Author Topic: Half nelsons  (Read 928 times)

Offline New2TheGameNYRef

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Half nelsons
« on: December 10, 2016, 07:53:44 pm »
Dear All:

With kids being so gumby like, I always struggle when to call Potentially Dangerous and when to let it go....anyone have an easy way to know when to call PD and when not to. I always stay close in these situations, but I'm never sure if I should call it or not...I like to err on the cautious side, but I don't want to take a pinning situation away.....any help would be appreciated.

Offline red viking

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Re: Half nelsons
« Reply #1 on: December 10, 2016, 07:59:04 pm »
I typically call it when the elbow goes past the midline of the neck.
A foolish faith in authority is the worst enemy of truth - Albert Einstein, 1901

Offline Ray Brinzer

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Re: Half nelsons
« Reply #2 on: December 10, 2016, 08:01:00 pm »
Can the defensive wrestler turn to relieve the pressure?  If he can't, you have to use your judgement.  If he can, then he's making a choice; the purpose of the potentially dangerous call is not to get him out of that choice.

Offline New2TheGameNYRef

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Re: Half nelsons
« Reply #3 on: December 10, 2016, 09:07:47 pm »
Ray,

I like your train of thought, but there are stubborn kids who would rather go through the pain than to possibly get pinned. I do like Viking's objective idea with the elbow.

Thanks so much gentleman!

Offline matref0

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Re: Half nelsons
« Reply #4 on: December 12, 2016, 12:36:57 pm »
I hate to give the canned "use your judgement" response but I believe it applies here.  You are going to have to get comfortable with you allow or won't allow.  PD is not designed to prevent pain or discomfort.  It is for preventing a potential injury.  I'm sure I've bailed some wrestlers out over the years by stopping it, but I stopped it because it crossed my personal threshold for what I thought normal range of motion of a joint was.

Offline New2TheGameNYRef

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Re: Half nelsons
« Reply #5 on: December 12, 2016, 02:44:33 pm »
Matref,

Thank you for sharing this. Every situation is unique, and every wrestler's flexibility is different as well. I had a kid the other day that was icing his shoulder after the match, and the coach gave me grief for not stopping it. IMHO, the half looked fine, just made me think, and wanted to get other people's opinions as well.

Thanks so much to everyone who has chimed in.

Offline Ray Brinzer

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Re: Half nelsons
« Reply #6 on: December 12, 2016, 05:30:00 pm »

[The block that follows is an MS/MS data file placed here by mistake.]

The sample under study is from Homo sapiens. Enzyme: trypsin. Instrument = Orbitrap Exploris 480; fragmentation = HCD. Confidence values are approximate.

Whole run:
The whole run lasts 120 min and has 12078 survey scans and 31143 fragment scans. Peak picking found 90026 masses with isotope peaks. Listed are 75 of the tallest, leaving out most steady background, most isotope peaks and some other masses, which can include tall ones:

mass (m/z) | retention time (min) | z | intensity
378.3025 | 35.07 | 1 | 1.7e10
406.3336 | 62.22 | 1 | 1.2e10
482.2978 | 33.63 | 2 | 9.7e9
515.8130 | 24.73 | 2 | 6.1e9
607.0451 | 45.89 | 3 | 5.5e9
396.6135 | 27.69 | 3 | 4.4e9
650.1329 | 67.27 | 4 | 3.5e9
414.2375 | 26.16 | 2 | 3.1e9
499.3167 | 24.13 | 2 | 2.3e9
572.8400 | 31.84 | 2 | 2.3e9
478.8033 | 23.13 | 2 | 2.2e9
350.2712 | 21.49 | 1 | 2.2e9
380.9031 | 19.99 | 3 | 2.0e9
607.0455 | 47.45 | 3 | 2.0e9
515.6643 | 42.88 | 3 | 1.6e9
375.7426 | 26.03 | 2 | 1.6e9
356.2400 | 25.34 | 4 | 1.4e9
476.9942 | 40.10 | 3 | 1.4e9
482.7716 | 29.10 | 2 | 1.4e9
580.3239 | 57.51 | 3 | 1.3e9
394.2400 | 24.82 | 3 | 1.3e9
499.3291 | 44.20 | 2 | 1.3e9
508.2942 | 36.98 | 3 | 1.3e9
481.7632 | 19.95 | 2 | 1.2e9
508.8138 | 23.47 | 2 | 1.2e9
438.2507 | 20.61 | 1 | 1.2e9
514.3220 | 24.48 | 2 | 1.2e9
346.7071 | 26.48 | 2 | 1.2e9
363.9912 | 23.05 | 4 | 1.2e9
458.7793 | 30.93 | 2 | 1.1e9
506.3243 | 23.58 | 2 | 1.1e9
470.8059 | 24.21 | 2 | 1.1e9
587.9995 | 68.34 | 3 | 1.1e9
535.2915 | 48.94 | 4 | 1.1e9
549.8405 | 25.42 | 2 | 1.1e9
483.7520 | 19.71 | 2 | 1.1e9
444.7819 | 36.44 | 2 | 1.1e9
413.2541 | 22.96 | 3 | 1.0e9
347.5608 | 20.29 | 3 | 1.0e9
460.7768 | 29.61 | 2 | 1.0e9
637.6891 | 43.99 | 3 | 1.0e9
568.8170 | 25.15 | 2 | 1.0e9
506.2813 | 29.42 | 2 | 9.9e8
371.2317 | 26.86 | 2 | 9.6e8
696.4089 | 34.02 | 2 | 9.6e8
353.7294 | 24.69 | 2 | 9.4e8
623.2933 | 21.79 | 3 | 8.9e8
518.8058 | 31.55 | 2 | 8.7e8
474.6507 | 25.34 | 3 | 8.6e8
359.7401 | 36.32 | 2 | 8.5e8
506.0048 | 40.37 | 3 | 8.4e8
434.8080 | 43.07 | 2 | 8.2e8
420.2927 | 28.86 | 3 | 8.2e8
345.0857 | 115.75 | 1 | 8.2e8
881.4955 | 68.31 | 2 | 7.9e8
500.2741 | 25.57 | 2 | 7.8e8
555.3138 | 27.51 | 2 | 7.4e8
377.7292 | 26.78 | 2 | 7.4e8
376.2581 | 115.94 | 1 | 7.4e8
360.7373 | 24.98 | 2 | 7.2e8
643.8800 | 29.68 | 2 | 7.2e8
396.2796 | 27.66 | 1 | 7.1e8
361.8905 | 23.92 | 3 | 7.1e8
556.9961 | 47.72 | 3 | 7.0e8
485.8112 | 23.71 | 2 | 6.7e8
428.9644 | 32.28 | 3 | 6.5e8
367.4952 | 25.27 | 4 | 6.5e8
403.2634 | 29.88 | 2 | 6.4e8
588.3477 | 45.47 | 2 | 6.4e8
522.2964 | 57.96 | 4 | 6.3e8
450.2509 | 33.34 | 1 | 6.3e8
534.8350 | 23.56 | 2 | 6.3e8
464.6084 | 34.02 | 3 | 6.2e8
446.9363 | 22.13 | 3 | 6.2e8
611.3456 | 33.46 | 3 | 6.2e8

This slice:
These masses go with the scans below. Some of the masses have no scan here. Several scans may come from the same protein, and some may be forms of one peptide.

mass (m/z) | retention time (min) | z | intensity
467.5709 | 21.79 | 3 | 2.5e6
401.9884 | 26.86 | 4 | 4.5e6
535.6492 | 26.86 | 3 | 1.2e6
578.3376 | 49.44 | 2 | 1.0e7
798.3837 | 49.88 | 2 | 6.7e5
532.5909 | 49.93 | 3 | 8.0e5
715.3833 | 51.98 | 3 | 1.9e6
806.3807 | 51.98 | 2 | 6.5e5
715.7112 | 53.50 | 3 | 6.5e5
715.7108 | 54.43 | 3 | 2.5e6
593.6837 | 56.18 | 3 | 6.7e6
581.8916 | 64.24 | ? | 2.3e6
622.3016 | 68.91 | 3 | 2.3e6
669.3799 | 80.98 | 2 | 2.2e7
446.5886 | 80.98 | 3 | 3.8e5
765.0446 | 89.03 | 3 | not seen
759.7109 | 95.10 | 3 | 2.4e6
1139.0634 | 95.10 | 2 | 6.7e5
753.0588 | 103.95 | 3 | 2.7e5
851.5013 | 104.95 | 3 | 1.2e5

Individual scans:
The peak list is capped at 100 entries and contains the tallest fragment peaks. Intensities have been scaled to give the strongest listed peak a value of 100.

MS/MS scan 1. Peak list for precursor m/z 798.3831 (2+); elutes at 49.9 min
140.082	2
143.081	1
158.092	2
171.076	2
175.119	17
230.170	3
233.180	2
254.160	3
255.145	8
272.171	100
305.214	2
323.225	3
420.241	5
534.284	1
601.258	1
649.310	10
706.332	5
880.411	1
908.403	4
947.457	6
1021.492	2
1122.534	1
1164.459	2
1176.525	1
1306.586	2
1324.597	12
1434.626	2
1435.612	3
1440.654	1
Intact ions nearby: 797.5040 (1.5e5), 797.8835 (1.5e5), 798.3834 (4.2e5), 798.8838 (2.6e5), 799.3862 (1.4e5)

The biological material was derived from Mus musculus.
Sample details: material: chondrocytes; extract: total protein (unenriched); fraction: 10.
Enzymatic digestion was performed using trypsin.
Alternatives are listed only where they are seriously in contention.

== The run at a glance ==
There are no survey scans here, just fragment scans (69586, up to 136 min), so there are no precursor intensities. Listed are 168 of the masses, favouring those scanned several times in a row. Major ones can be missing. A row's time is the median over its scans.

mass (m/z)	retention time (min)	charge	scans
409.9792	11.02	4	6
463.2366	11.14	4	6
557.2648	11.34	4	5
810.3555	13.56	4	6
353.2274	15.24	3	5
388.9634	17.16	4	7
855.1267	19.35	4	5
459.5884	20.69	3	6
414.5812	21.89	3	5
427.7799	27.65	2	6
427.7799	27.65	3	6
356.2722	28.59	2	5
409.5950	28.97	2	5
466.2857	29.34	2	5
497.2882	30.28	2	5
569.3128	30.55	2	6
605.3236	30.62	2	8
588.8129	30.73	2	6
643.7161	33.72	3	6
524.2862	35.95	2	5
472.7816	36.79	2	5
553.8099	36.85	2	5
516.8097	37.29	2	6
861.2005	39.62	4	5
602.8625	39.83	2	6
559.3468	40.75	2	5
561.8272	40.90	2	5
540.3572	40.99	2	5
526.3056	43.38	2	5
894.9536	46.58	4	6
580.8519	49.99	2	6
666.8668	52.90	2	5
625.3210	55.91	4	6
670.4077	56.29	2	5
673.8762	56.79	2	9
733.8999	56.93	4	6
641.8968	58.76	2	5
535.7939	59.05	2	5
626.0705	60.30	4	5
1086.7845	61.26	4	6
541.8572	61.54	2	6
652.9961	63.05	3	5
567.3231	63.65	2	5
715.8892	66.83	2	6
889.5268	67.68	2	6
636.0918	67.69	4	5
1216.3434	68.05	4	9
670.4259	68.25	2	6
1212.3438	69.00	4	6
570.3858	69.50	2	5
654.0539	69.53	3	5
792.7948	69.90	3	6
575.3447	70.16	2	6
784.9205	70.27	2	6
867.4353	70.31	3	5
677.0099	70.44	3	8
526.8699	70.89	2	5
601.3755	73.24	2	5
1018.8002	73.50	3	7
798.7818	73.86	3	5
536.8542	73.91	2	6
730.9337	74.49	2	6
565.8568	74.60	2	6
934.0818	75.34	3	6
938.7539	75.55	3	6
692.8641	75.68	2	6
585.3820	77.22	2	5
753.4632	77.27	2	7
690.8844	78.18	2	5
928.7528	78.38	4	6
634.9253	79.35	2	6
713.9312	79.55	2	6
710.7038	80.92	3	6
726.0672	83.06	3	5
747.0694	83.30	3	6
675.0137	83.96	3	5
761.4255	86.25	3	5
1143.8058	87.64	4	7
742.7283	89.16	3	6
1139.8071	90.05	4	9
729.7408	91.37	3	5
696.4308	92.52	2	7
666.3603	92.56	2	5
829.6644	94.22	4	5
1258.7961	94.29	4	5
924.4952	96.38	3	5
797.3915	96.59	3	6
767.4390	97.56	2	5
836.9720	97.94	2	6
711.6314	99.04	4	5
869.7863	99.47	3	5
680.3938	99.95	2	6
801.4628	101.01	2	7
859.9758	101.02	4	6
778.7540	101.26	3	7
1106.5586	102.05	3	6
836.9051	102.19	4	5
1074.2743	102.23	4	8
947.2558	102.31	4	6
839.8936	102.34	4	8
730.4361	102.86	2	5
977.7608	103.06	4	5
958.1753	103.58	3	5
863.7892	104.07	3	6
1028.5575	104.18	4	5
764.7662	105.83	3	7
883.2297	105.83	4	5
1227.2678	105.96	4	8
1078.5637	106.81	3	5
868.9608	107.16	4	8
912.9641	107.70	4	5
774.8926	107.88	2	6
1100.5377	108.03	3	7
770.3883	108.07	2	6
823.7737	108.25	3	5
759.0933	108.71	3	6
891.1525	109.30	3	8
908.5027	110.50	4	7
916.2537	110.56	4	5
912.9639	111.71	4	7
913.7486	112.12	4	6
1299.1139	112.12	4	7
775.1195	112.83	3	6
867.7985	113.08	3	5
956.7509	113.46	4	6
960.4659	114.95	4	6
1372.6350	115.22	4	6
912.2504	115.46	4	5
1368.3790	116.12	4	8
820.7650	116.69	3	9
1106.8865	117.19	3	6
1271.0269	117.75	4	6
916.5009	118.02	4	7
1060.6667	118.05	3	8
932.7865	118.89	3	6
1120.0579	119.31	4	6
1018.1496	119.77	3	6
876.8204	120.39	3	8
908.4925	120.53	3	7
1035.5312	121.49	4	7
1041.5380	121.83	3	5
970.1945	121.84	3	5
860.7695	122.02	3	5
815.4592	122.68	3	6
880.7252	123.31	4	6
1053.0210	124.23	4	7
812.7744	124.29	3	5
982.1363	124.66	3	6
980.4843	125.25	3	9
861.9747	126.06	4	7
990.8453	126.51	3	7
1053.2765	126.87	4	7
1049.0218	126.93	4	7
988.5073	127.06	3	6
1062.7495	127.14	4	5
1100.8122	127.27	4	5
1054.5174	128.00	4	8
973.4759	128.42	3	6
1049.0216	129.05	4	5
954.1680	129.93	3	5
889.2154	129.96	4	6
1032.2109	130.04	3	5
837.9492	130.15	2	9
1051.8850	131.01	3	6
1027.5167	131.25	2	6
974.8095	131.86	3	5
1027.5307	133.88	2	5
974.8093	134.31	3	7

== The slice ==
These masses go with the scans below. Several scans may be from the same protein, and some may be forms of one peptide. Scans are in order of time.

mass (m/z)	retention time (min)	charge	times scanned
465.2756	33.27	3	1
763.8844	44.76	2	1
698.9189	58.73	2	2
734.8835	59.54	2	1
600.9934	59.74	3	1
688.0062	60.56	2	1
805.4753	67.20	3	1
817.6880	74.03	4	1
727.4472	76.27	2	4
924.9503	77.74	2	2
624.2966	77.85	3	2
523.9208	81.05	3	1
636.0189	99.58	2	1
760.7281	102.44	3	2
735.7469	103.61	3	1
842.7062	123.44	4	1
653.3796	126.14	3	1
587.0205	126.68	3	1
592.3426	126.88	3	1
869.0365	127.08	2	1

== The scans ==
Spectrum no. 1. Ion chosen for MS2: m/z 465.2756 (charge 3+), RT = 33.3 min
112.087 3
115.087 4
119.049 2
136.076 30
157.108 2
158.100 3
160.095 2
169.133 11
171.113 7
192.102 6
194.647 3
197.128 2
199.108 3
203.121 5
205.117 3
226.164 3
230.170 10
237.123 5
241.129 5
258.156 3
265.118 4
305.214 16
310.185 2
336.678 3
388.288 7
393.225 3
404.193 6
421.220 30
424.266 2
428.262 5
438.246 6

I like your train of thought, but there are stubborn kids who would rather go through the pain than to possibly get pinned.

And I respect those kids enough to let them.  I do consider several factors, though.

Awareness, for instance.  It is possible that while a wrestler could roll to relieve the pressure, he simply doesn't know to do so.  So, with the half, for instance:  let's say I'm on my base with my chest low and my left leg propped out. You have a half on my right arm, and are driving directly toward my propped leg.  My arm is entirely behind my head, and my upper body is twisting with the pressure.

Now objectively, all I have to do to relieve the pressure is to bend my left leg, dropping to my knee and allowing you to turn me. But if I'm under great duress, I may not figure that out.  If I think an athlete can relieve the pressure, but has no idea how, I'll probably stop it.

Speed is also an issue.  Some dangerous situations evolve faster than the defensive wrestler can react to defend himself.  This also relates to awareness:  sometimes I would figure out what to do, if I had a little more time.  Again, if I see an injury coming that isn't just a matter of the defensive wrestler being stubborn, I'll stop it.

Age and experience also matter.  With 8-year-olds, "keep anybody from getting hurt" overrides most other considerations.  Likewise, I'd pull a first-year high school kid out of more situations than an experienced one.  At the other end of the spectrum, a DI wrestler is a grown man, and relatively expert.  If he wants to fight going to his back at all costs, let him.

I had a kid the other day that was icing his shoulder after the match, and the coach gave me grief for not stopping it.

"There was nothing stopping him from rolling with it" is a good response in such a situation, too.

Offline Ray Brinzer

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Re: Half nelsons
« Reply #7 on: December 12, 2016, 06:34:38 pm »
Oh, one other issue warrants mention.  Rather the opposite of making greater allowance for less experienced wrestlers, very flexible wrestlers should be discouraged from putting themselves in potentially dangerous situations in order to have the ref get them out.  You still have to call potentially dangerous if injury is imminent, of course.  But an athlete who throws his arm behind his head to make a half dangerous should be given ample time to consider the error of his ways, if possible.

Offline mspart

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Re: Half nelsons
« Reply #8 on: January 11, 2017, 04:37:34 pm »
Like the Kolat's impossible knee.  Everyone knew about the knee.  He retired and came back to make another Olympics.  A new ref, I guess, called potentially dangerous because he had never seen a knee do that before.  Kolat looked at him like he was crazy.  He didn't make the Olympic team but he was very entertaining to watch. 

mspart